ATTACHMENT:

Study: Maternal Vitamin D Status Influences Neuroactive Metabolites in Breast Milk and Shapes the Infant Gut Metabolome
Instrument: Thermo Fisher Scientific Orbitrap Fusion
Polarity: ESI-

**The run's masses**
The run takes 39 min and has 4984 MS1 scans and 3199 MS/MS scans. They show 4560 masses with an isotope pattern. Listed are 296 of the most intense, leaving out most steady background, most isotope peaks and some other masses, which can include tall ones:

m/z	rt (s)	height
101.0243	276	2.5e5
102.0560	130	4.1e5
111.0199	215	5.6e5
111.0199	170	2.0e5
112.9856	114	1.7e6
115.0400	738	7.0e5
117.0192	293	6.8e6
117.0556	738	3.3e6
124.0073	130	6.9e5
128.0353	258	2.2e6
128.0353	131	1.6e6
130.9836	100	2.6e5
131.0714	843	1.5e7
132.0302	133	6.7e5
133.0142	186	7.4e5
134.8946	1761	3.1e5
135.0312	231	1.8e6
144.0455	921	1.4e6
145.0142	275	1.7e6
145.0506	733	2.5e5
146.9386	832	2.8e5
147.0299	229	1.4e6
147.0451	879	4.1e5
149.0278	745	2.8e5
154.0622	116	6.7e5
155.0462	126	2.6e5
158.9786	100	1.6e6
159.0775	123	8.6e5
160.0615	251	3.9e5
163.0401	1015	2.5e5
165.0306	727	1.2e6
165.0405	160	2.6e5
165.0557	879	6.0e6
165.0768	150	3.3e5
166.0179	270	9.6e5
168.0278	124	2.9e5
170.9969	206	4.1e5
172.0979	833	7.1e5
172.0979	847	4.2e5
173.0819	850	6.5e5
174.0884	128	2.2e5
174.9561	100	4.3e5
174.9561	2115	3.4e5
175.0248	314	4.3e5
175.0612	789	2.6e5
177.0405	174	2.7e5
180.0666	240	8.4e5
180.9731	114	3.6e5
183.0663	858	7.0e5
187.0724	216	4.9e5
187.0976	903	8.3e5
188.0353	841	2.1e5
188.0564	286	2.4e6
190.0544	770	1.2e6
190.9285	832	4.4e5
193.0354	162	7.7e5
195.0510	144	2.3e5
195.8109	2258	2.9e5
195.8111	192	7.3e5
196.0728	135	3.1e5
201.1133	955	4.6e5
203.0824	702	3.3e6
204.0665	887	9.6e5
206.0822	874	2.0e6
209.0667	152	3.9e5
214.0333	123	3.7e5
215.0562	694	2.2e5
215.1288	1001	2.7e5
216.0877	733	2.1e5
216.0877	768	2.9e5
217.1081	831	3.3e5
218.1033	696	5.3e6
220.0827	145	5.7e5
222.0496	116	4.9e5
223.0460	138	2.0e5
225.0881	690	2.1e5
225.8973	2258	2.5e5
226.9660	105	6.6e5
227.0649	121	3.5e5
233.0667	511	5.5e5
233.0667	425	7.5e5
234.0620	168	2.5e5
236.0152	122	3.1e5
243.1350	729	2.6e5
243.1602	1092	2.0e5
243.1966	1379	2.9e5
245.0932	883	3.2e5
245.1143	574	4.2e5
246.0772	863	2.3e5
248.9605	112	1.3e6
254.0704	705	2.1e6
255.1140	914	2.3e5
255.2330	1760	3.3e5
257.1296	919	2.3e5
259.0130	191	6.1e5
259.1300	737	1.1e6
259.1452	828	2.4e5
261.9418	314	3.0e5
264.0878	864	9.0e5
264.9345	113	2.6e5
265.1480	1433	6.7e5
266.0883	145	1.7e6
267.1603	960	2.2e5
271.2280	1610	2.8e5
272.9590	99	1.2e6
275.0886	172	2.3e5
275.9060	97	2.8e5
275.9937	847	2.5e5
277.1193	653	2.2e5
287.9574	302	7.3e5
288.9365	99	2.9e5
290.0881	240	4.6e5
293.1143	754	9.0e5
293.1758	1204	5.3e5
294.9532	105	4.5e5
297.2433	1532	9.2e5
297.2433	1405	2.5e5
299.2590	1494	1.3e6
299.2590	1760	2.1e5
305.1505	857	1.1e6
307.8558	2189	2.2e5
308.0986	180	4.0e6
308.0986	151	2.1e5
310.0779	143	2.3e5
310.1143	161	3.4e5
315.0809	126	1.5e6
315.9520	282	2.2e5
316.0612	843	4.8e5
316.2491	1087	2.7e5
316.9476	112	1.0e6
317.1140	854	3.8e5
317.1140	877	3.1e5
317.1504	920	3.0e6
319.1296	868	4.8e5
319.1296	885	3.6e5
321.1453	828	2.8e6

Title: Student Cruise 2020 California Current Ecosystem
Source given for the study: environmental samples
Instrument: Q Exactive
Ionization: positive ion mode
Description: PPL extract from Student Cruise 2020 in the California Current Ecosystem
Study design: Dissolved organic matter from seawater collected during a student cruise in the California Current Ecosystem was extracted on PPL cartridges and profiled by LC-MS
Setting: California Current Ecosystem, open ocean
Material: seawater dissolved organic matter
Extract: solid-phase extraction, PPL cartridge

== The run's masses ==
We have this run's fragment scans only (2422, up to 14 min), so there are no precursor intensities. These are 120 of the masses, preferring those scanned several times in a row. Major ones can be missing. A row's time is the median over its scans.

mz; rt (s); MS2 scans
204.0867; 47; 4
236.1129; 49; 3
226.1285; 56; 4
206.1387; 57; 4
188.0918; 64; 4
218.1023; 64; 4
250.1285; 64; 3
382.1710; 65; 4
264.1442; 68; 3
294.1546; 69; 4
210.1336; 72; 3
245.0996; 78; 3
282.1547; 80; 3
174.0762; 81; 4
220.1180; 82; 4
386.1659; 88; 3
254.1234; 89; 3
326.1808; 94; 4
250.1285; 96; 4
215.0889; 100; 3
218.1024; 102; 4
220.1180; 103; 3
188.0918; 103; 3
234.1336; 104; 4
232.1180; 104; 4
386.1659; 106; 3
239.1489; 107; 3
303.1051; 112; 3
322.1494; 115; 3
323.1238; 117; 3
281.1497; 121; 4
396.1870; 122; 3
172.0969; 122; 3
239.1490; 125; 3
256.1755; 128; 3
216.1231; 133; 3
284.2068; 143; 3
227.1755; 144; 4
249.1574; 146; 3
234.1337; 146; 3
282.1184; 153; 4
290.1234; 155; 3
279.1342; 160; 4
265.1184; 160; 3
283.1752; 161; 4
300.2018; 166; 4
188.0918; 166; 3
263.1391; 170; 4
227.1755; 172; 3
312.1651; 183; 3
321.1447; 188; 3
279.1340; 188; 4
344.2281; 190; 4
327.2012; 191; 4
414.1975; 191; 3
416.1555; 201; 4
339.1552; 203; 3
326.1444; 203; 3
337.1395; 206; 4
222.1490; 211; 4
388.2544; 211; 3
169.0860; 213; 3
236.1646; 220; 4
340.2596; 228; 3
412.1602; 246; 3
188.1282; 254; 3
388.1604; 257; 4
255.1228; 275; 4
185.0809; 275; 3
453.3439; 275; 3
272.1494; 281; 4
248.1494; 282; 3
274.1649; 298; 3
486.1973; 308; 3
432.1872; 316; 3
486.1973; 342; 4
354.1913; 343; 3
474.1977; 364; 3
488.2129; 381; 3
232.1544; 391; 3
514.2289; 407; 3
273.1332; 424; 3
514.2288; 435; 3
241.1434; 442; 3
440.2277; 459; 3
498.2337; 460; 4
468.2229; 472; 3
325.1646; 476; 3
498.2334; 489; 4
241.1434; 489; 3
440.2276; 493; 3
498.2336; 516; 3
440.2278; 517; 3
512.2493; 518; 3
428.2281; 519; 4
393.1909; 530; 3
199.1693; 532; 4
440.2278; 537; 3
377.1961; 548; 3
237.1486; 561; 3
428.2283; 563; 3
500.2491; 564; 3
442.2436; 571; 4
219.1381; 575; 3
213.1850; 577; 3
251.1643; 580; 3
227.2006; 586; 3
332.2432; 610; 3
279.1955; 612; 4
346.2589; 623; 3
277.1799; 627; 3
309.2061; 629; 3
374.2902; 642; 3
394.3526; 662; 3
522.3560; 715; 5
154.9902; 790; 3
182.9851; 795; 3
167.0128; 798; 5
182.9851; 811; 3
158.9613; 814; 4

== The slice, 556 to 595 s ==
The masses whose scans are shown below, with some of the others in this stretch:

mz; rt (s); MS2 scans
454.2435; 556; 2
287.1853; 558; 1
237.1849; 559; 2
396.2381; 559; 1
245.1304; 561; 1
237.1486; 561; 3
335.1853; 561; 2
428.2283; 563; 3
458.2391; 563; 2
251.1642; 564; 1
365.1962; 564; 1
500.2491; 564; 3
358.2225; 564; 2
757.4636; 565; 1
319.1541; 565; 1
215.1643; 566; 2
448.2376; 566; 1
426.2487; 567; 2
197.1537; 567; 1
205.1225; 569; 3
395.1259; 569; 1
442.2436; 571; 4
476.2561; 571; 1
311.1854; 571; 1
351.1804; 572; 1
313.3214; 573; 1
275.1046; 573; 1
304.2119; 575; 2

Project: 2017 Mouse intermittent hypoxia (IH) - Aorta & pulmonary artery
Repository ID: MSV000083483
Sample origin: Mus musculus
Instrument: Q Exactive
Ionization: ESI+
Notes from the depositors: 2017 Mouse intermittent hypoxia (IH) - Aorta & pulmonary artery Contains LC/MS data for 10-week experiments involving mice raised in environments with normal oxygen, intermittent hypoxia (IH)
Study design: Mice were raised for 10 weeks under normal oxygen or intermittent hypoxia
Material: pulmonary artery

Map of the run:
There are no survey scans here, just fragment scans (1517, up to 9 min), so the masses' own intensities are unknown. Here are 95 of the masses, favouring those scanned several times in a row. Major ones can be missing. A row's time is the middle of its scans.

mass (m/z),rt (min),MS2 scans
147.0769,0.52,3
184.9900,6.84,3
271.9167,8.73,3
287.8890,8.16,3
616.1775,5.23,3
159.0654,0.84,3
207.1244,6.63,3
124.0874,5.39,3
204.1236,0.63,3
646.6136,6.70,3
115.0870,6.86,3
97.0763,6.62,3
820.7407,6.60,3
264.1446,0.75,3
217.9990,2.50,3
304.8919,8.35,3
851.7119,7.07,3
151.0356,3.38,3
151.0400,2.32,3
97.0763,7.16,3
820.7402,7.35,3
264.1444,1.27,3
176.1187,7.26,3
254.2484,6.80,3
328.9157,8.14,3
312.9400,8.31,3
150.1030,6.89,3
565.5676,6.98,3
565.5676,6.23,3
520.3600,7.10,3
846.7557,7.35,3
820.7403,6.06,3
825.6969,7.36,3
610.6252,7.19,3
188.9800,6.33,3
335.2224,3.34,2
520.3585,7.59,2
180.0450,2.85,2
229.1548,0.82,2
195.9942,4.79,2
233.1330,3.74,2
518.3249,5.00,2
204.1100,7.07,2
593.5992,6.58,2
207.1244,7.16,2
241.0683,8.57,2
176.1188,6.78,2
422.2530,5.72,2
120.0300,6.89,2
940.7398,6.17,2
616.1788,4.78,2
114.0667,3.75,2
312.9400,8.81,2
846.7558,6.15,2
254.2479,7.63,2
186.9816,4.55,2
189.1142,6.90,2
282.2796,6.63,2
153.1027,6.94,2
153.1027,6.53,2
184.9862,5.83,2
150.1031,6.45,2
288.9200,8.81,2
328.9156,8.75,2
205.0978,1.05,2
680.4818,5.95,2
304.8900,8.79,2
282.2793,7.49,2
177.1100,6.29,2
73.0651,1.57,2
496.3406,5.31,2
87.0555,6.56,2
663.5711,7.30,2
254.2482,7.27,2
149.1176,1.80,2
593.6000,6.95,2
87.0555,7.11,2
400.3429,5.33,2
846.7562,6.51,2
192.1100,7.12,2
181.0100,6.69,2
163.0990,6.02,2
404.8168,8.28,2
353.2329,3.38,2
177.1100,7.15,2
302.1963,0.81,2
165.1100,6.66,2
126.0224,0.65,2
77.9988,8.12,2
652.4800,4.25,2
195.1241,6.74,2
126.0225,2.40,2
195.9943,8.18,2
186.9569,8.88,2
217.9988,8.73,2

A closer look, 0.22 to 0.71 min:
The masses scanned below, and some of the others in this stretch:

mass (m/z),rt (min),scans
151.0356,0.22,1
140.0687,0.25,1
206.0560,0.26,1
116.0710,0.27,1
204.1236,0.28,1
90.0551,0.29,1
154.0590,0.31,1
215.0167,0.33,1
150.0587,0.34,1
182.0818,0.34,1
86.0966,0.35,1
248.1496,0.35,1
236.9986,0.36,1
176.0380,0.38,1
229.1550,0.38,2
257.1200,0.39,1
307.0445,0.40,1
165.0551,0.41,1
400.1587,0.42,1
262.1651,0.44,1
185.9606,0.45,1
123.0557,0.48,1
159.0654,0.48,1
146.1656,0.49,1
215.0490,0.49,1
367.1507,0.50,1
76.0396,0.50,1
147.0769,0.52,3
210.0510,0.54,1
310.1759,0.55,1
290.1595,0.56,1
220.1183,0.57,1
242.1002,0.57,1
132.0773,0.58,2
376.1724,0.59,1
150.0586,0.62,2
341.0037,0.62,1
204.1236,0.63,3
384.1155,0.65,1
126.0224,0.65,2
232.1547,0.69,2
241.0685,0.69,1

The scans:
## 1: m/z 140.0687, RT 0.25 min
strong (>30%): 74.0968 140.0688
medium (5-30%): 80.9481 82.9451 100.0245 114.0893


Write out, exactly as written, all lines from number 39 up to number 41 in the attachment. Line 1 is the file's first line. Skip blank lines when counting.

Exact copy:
165.0557	879	6.0e6
165.0768	150	3.3e5
166.0179	270	9.6e5